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- Dec. 6, 2013 -

 
       
   

Supply Chain Graphic of the Week: Segmenting Suppliers to Identify Where to Focus in Terms of Reducing Supply Chain Risk

 

When You are a Giant Like Ford with Thousands of Suppliers, How You Decide Where to Focus Efforts to Quantify Time to Recovery and Financial Impact from Disruptions?

 
       
   

By SCDigest Editorial Staff

 
   

 

This week, our Supply Chain Television Channel hosted its second largest Videocast ever in terms of audience size, focused on auto giant Ford's new approach to supplier risk management.

This outstanding event featured Dr. David Simchi-Levi of MIT and Michael Sanders of Ford, who discussed Ford's adoption of Simchi-Levi's Risk Exposure Index (REI) approach to quantifying and mitigating supply chain risk.

 

An on-demand version of this outstanding broadcast can be found here: New Approach to Supplier Risk Management at Ford.

 

In great summary, the REI approach involves calculating the "time to recovery"  (TTR) from a major disruption at a supplier site. Once TTR is calculated, a resulting "financial impact" or hit to the bottom line from a disruption at a site can also be quantified. Summing up the FIs across the supply chain, or a portion of it, creates the total profit at risk from disruptions within that chain, or what Simchi-Levi calls the REI.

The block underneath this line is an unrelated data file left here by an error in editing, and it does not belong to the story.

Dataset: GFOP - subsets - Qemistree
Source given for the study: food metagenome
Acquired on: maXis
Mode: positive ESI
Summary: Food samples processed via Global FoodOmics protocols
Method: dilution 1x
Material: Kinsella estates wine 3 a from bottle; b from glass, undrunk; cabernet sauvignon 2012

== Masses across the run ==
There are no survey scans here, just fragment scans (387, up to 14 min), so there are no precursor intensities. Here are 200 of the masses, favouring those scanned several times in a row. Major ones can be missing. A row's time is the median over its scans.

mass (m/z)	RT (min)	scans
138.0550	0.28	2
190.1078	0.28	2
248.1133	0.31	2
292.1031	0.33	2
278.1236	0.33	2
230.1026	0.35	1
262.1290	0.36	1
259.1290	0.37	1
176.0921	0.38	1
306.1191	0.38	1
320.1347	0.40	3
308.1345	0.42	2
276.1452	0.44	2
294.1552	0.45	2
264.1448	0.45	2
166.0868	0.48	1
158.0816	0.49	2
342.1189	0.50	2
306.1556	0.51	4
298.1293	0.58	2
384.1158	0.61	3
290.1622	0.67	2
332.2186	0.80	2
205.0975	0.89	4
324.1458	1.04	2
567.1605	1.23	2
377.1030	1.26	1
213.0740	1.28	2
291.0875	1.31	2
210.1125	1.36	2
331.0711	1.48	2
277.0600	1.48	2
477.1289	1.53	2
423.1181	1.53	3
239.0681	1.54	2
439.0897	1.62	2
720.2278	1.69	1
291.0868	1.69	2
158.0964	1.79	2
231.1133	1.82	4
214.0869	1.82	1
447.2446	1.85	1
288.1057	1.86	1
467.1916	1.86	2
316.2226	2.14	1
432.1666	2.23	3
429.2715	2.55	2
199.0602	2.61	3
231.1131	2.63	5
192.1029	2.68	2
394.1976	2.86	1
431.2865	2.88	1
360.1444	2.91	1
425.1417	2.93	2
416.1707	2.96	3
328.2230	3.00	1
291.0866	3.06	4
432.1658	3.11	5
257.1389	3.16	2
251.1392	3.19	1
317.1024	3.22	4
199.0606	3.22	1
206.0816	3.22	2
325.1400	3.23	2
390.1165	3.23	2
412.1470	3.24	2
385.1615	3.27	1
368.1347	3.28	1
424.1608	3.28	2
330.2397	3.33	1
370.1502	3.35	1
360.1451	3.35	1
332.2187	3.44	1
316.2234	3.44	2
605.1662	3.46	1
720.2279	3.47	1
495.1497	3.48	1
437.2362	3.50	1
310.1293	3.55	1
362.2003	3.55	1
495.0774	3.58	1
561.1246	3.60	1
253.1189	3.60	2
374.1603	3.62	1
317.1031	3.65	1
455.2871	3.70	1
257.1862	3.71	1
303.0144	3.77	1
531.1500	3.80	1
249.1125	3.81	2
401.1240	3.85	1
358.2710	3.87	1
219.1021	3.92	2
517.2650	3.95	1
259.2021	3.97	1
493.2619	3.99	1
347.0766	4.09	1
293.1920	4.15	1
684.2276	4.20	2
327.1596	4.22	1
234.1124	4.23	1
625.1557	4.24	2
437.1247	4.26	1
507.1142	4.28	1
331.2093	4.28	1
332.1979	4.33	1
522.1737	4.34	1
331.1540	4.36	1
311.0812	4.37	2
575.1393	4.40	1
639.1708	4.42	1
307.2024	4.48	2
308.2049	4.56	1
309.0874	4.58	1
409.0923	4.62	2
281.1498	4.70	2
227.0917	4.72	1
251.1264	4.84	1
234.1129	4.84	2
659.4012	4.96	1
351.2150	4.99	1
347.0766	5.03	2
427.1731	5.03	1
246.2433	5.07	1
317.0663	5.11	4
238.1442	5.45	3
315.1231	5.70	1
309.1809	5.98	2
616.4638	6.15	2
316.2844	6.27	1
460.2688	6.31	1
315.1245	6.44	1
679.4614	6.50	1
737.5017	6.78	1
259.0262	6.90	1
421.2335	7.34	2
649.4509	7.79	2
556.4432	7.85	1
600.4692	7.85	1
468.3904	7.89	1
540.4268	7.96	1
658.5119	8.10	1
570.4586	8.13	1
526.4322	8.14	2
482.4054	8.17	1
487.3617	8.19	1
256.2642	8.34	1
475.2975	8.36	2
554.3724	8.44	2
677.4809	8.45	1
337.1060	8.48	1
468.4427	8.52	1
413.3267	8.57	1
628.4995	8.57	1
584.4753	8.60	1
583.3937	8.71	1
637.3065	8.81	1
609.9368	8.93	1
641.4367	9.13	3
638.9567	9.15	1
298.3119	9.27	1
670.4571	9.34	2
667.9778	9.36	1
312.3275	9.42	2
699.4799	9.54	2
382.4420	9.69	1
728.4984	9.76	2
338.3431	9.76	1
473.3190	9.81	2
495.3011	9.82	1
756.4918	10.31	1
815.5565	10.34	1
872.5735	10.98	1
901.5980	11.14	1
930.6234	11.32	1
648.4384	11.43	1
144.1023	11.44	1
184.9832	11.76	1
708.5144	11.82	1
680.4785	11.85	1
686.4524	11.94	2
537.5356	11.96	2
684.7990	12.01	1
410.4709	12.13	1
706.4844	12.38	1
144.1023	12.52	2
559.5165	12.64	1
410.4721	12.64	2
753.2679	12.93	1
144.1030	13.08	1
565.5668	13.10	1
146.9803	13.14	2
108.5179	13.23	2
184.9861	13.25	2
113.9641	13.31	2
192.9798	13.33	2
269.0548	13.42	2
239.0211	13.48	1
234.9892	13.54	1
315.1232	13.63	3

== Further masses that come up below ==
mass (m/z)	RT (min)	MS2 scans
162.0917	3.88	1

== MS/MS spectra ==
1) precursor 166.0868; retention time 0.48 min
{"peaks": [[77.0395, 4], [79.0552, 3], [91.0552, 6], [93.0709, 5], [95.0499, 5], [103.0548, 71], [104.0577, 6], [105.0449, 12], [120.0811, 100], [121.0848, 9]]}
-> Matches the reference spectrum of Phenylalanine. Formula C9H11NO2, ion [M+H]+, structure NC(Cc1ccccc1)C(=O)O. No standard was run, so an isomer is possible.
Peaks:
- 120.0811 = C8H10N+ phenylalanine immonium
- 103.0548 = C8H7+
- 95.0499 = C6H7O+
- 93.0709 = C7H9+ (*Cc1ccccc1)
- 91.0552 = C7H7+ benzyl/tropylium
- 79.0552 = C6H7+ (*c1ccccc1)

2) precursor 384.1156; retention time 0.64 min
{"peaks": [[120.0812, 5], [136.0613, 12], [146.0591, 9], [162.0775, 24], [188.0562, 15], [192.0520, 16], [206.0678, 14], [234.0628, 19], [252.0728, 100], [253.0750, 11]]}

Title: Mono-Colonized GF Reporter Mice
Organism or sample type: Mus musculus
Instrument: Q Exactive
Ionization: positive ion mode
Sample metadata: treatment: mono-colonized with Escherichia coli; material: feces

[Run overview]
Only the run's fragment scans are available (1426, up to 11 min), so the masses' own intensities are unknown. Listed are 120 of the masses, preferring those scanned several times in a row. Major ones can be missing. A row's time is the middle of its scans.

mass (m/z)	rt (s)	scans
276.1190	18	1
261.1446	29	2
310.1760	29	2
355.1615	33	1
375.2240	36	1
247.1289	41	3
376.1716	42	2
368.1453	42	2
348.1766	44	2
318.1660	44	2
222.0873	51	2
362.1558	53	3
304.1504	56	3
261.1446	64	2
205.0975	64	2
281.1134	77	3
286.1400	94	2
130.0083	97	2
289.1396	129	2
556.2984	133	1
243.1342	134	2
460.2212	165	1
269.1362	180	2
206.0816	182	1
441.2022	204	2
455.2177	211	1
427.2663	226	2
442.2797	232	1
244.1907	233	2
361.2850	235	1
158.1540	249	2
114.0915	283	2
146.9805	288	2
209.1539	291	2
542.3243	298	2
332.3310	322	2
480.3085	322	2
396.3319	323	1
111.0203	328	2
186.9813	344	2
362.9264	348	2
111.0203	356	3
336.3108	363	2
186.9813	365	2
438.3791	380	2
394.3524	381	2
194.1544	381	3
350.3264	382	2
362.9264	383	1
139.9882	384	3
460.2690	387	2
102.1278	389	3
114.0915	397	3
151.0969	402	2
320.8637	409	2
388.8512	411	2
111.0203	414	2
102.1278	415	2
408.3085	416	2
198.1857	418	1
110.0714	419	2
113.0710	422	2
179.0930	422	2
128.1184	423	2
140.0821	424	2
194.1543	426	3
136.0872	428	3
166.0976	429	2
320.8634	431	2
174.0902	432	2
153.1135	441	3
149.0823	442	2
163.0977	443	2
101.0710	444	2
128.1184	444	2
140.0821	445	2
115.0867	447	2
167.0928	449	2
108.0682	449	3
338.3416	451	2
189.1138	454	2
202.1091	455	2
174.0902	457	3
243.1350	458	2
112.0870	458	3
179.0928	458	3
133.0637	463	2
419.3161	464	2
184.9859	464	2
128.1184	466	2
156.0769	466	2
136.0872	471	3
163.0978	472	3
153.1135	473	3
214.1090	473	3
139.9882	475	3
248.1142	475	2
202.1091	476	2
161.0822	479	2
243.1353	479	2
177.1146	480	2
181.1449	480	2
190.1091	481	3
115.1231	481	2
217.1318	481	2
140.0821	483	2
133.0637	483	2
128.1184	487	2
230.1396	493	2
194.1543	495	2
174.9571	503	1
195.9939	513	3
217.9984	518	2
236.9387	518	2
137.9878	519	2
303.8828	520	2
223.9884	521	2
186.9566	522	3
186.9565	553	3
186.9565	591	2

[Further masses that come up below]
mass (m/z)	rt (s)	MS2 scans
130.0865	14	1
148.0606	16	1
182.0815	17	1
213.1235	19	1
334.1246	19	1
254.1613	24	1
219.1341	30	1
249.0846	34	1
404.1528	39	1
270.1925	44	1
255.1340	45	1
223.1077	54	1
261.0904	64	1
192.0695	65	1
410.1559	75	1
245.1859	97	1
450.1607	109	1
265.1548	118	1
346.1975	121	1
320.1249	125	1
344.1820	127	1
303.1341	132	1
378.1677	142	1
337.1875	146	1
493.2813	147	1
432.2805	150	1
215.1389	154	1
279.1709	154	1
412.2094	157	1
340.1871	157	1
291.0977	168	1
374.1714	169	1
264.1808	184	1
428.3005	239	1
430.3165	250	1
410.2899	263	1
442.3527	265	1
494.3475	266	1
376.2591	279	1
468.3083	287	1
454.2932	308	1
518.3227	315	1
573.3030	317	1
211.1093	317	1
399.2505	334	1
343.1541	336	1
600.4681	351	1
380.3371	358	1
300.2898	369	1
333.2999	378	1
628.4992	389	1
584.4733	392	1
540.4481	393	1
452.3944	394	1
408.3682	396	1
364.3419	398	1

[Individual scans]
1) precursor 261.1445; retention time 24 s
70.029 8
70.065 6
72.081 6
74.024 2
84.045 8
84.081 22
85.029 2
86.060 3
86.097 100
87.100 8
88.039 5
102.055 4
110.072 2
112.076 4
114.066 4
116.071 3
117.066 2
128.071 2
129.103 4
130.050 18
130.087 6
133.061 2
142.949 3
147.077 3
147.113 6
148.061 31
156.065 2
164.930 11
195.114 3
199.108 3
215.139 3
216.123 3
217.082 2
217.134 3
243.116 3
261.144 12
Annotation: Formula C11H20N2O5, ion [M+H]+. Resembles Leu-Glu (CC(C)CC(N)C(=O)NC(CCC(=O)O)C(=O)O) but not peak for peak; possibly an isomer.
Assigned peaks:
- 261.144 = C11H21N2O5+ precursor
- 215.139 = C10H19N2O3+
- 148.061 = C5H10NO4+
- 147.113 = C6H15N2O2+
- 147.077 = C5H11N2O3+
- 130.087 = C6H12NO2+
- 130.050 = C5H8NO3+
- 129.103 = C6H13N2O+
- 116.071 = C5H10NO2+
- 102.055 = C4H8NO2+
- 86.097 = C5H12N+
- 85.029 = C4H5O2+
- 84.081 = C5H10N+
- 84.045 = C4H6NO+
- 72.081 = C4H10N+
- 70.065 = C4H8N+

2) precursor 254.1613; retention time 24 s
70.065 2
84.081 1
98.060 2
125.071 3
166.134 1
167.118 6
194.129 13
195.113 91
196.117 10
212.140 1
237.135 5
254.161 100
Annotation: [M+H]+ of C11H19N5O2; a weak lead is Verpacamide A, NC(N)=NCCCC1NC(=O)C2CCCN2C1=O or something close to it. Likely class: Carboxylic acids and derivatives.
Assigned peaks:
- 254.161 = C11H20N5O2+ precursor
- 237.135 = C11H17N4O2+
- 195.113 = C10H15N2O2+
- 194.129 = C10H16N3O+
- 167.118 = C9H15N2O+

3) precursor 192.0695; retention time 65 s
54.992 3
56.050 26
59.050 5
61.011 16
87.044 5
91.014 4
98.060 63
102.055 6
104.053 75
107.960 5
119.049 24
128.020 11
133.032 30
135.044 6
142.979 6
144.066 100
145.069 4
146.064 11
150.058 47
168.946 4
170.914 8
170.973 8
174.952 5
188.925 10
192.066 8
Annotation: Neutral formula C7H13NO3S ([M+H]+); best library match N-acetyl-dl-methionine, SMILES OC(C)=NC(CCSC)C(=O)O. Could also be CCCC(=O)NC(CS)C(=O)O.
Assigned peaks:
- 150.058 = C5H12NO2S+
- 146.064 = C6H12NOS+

Simchi-Levi has used this approach at a high tech company, a pharmaceutical company, and others, but faced a new challenge at Ford, where the sheer number of tier 1, 2 and 3 suppliers is massive, in the multiple thousands of sites. That's beyond what even a company the size of Ford could handle in terms of calculating TTR and financial impact.

 

So Simchi-Levi and others at MIT developed an analytic tool to identify "bottleneck suppliers," defined by how quickly Ford would suffer a production disruption if a site went down and how many vehicles would be affected, considering normal pipeline inventory.

 

That whittled down some four thousand tier 1 sites to just a hundred or so where the impact would be greatest, and that is where Ford is focusing its TTR and FI analysis and resulting mitigation strategies, which often involve working collaboratively with a supplier to reduce a site's TTR.

 

"This approach has been one of the key gamechangers for us," Ford's Sanders said in the Videocast, because it produced a focused and manageable list of supply sites to work with.

 

More generally,  by analyzing suppliers along two dimensions, spend by site and financial impact of a disruption, Ford was able to put each site in one of three segments, as shown in the graphic below.

 

 

Source: David Simchi-Levi/MIT

 


As can also be seen, each segment comes along its own set of general approaches to reducing risk. And as Simchi-Levi noted in the broadcast, much of the overall risk and most of the bottleneck suppliers come from the segment ar the bottom right. Those are suppliers where annual spend is low, so that they usually do not get a lot of attention, yet the risk in terms of financial impact from a disruption at these suppliers is very high, often as much or more than at strategic suppliers.

 

All good stuff, we promise. Slides for the Videocast can also be found here: New Approach to Supplier Risk Management at Ford Videocast Slides

 

 

Any Feedback on our Supply Chain Graphic of the Week? Let us know your thoughts at the Feedback section below.

 
   
 
   
 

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